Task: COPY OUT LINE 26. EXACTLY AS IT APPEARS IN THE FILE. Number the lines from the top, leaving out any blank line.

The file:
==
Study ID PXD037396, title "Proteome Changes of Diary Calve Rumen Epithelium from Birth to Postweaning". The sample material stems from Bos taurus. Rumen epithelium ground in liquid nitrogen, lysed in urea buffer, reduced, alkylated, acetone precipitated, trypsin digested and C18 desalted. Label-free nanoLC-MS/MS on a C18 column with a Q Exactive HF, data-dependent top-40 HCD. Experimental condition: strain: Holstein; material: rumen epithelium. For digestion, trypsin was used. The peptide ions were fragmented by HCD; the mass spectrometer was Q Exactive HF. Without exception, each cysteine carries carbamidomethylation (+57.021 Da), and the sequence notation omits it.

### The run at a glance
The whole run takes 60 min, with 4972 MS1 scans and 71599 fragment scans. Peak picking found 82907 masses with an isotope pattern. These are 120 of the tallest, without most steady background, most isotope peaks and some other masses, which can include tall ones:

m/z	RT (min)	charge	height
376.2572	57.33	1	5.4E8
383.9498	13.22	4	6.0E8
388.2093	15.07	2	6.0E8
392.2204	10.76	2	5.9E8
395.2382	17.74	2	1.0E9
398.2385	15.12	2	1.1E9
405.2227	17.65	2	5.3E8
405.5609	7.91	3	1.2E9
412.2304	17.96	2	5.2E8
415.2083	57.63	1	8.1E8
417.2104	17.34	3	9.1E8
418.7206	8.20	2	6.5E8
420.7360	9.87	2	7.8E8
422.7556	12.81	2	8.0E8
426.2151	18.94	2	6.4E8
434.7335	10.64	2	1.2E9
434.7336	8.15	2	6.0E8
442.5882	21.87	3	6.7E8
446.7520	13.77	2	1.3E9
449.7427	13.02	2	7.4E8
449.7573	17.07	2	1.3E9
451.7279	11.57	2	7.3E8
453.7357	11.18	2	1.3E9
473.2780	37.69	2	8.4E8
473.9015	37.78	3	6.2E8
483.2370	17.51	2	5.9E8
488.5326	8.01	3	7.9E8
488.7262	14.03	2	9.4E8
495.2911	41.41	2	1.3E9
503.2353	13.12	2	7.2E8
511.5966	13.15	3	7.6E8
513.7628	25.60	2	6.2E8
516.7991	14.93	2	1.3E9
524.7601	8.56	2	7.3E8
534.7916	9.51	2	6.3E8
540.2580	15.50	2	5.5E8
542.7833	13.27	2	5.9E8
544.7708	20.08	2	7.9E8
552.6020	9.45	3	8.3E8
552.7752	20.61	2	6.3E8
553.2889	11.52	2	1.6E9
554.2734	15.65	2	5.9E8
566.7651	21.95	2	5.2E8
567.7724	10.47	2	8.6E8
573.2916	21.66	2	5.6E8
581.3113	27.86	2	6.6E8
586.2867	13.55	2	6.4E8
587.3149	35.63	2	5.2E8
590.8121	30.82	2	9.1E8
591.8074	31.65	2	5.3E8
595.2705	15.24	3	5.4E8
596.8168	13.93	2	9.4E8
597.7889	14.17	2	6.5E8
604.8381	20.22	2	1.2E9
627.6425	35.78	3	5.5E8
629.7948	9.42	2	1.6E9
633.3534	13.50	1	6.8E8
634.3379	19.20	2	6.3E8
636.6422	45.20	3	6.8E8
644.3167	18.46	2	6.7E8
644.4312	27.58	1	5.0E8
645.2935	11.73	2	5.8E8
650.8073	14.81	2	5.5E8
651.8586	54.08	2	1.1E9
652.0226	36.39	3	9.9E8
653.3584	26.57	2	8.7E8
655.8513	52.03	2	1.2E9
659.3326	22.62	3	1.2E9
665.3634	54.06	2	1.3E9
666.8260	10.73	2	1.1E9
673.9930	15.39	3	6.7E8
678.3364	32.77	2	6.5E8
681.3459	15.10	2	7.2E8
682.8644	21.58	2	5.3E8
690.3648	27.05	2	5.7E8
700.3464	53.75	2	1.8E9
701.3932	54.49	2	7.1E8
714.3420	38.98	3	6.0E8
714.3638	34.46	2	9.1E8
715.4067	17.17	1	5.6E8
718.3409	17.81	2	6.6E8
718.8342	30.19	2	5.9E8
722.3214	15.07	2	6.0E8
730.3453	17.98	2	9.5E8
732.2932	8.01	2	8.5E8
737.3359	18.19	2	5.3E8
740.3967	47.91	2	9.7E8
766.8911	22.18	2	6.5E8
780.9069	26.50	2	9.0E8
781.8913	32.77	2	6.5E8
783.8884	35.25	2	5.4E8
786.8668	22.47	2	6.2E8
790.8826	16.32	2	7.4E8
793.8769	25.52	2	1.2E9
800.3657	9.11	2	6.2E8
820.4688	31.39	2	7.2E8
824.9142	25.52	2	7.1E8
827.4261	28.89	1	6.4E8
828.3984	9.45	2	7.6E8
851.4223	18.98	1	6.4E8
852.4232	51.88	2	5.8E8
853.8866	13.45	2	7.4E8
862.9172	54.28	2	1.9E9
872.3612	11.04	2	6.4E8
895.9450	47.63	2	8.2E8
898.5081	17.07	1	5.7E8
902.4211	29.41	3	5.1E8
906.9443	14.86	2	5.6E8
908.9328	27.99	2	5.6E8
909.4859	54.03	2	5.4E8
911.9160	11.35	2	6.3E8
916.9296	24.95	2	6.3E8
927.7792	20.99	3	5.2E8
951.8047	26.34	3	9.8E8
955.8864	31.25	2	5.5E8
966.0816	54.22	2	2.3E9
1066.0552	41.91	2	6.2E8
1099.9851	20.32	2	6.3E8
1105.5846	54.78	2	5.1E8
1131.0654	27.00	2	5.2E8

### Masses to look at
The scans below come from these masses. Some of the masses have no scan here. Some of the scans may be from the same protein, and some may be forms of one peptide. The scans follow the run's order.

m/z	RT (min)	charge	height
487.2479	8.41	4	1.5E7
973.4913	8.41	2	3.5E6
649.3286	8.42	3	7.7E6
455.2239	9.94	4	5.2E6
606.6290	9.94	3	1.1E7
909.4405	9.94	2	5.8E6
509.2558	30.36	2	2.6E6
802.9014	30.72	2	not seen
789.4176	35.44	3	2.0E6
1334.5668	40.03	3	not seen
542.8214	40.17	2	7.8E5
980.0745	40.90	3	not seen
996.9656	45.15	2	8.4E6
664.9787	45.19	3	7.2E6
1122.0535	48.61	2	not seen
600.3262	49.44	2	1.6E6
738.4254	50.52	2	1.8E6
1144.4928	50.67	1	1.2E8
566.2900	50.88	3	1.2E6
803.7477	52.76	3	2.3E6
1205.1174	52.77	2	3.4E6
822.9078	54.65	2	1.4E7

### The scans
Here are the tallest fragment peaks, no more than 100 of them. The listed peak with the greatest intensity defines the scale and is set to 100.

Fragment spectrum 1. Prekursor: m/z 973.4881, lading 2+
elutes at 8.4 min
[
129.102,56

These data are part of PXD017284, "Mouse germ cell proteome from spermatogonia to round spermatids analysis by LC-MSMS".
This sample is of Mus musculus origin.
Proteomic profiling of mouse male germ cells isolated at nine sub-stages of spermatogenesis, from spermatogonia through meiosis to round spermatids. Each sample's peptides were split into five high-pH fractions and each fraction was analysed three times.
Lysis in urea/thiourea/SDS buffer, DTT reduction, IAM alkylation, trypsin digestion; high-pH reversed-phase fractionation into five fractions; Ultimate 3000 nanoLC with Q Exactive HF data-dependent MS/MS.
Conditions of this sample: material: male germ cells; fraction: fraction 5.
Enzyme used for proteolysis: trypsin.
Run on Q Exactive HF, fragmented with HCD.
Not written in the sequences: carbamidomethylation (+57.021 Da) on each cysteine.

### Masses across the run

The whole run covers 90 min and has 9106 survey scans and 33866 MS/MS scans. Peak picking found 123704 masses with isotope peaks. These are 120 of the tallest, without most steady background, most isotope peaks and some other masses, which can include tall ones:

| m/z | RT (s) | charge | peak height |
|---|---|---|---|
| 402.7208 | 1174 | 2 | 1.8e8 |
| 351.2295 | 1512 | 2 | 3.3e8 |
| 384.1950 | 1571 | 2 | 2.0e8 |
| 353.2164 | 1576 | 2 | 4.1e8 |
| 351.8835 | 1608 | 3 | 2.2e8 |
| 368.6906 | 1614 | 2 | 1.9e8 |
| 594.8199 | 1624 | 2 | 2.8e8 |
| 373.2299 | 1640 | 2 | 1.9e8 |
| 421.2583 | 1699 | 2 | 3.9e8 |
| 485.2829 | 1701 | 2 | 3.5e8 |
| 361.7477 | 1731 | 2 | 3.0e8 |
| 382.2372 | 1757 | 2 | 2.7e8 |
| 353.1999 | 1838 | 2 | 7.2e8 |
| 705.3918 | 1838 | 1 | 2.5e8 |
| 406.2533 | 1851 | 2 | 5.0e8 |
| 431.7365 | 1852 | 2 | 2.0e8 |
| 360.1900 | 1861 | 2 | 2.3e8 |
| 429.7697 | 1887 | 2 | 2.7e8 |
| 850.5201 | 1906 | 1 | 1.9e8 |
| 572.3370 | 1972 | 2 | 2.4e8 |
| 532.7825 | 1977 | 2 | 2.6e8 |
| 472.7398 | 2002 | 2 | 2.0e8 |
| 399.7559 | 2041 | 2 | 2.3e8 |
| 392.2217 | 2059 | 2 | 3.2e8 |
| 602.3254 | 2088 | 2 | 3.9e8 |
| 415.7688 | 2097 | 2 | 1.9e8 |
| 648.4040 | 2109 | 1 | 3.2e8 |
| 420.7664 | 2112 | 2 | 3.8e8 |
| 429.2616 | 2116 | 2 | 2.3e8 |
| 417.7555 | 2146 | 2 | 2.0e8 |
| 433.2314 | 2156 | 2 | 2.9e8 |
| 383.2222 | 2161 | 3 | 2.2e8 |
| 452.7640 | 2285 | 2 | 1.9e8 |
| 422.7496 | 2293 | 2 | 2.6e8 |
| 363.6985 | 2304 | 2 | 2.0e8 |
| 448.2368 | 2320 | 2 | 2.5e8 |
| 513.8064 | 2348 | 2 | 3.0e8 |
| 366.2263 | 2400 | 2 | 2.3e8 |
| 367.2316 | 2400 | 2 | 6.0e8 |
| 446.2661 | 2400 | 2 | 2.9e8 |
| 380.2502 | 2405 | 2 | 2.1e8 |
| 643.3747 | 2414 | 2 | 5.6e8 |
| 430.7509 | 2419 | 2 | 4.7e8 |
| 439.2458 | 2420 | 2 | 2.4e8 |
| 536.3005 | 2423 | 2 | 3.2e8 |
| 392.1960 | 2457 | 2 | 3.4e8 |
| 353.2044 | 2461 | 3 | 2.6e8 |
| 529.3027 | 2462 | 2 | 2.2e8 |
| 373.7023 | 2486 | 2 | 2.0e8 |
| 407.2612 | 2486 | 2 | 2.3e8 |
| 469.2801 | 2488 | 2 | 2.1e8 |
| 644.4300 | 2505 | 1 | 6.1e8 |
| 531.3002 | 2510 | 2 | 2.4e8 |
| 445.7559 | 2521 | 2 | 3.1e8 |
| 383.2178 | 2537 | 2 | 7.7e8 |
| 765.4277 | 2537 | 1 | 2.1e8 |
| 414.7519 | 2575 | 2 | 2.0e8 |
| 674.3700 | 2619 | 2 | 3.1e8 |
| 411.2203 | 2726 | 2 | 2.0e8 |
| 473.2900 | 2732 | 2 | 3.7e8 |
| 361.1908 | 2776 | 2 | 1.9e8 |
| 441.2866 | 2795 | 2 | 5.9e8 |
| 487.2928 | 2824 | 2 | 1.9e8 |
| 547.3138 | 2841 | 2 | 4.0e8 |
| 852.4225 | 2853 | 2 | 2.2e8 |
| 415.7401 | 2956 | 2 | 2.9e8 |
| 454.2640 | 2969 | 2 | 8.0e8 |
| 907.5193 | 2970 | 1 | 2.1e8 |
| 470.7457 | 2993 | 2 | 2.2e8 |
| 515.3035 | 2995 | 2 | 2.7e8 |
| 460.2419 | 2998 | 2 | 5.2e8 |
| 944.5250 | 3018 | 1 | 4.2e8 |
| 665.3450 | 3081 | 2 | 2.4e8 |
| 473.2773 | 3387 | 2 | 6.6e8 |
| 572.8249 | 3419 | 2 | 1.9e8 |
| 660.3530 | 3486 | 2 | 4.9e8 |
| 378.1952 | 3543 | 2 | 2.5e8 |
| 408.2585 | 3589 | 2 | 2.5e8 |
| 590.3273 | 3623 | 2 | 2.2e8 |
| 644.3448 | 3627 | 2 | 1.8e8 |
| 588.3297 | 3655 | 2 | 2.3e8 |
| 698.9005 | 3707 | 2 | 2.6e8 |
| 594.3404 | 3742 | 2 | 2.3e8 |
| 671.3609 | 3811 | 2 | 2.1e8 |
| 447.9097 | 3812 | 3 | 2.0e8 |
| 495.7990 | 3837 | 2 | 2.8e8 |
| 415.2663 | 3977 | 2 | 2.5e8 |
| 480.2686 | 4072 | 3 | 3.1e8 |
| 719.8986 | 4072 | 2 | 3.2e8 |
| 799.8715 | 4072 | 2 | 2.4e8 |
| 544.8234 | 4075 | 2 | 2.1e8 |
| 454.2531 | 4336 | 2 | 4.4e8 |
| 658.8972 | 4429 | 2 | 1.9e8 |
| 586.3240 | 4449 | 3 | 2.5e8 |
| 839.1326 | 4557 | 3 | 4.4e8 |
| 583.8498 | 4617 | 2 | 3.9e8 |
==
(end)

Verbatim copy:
451.7279	11.57	2	7.3E8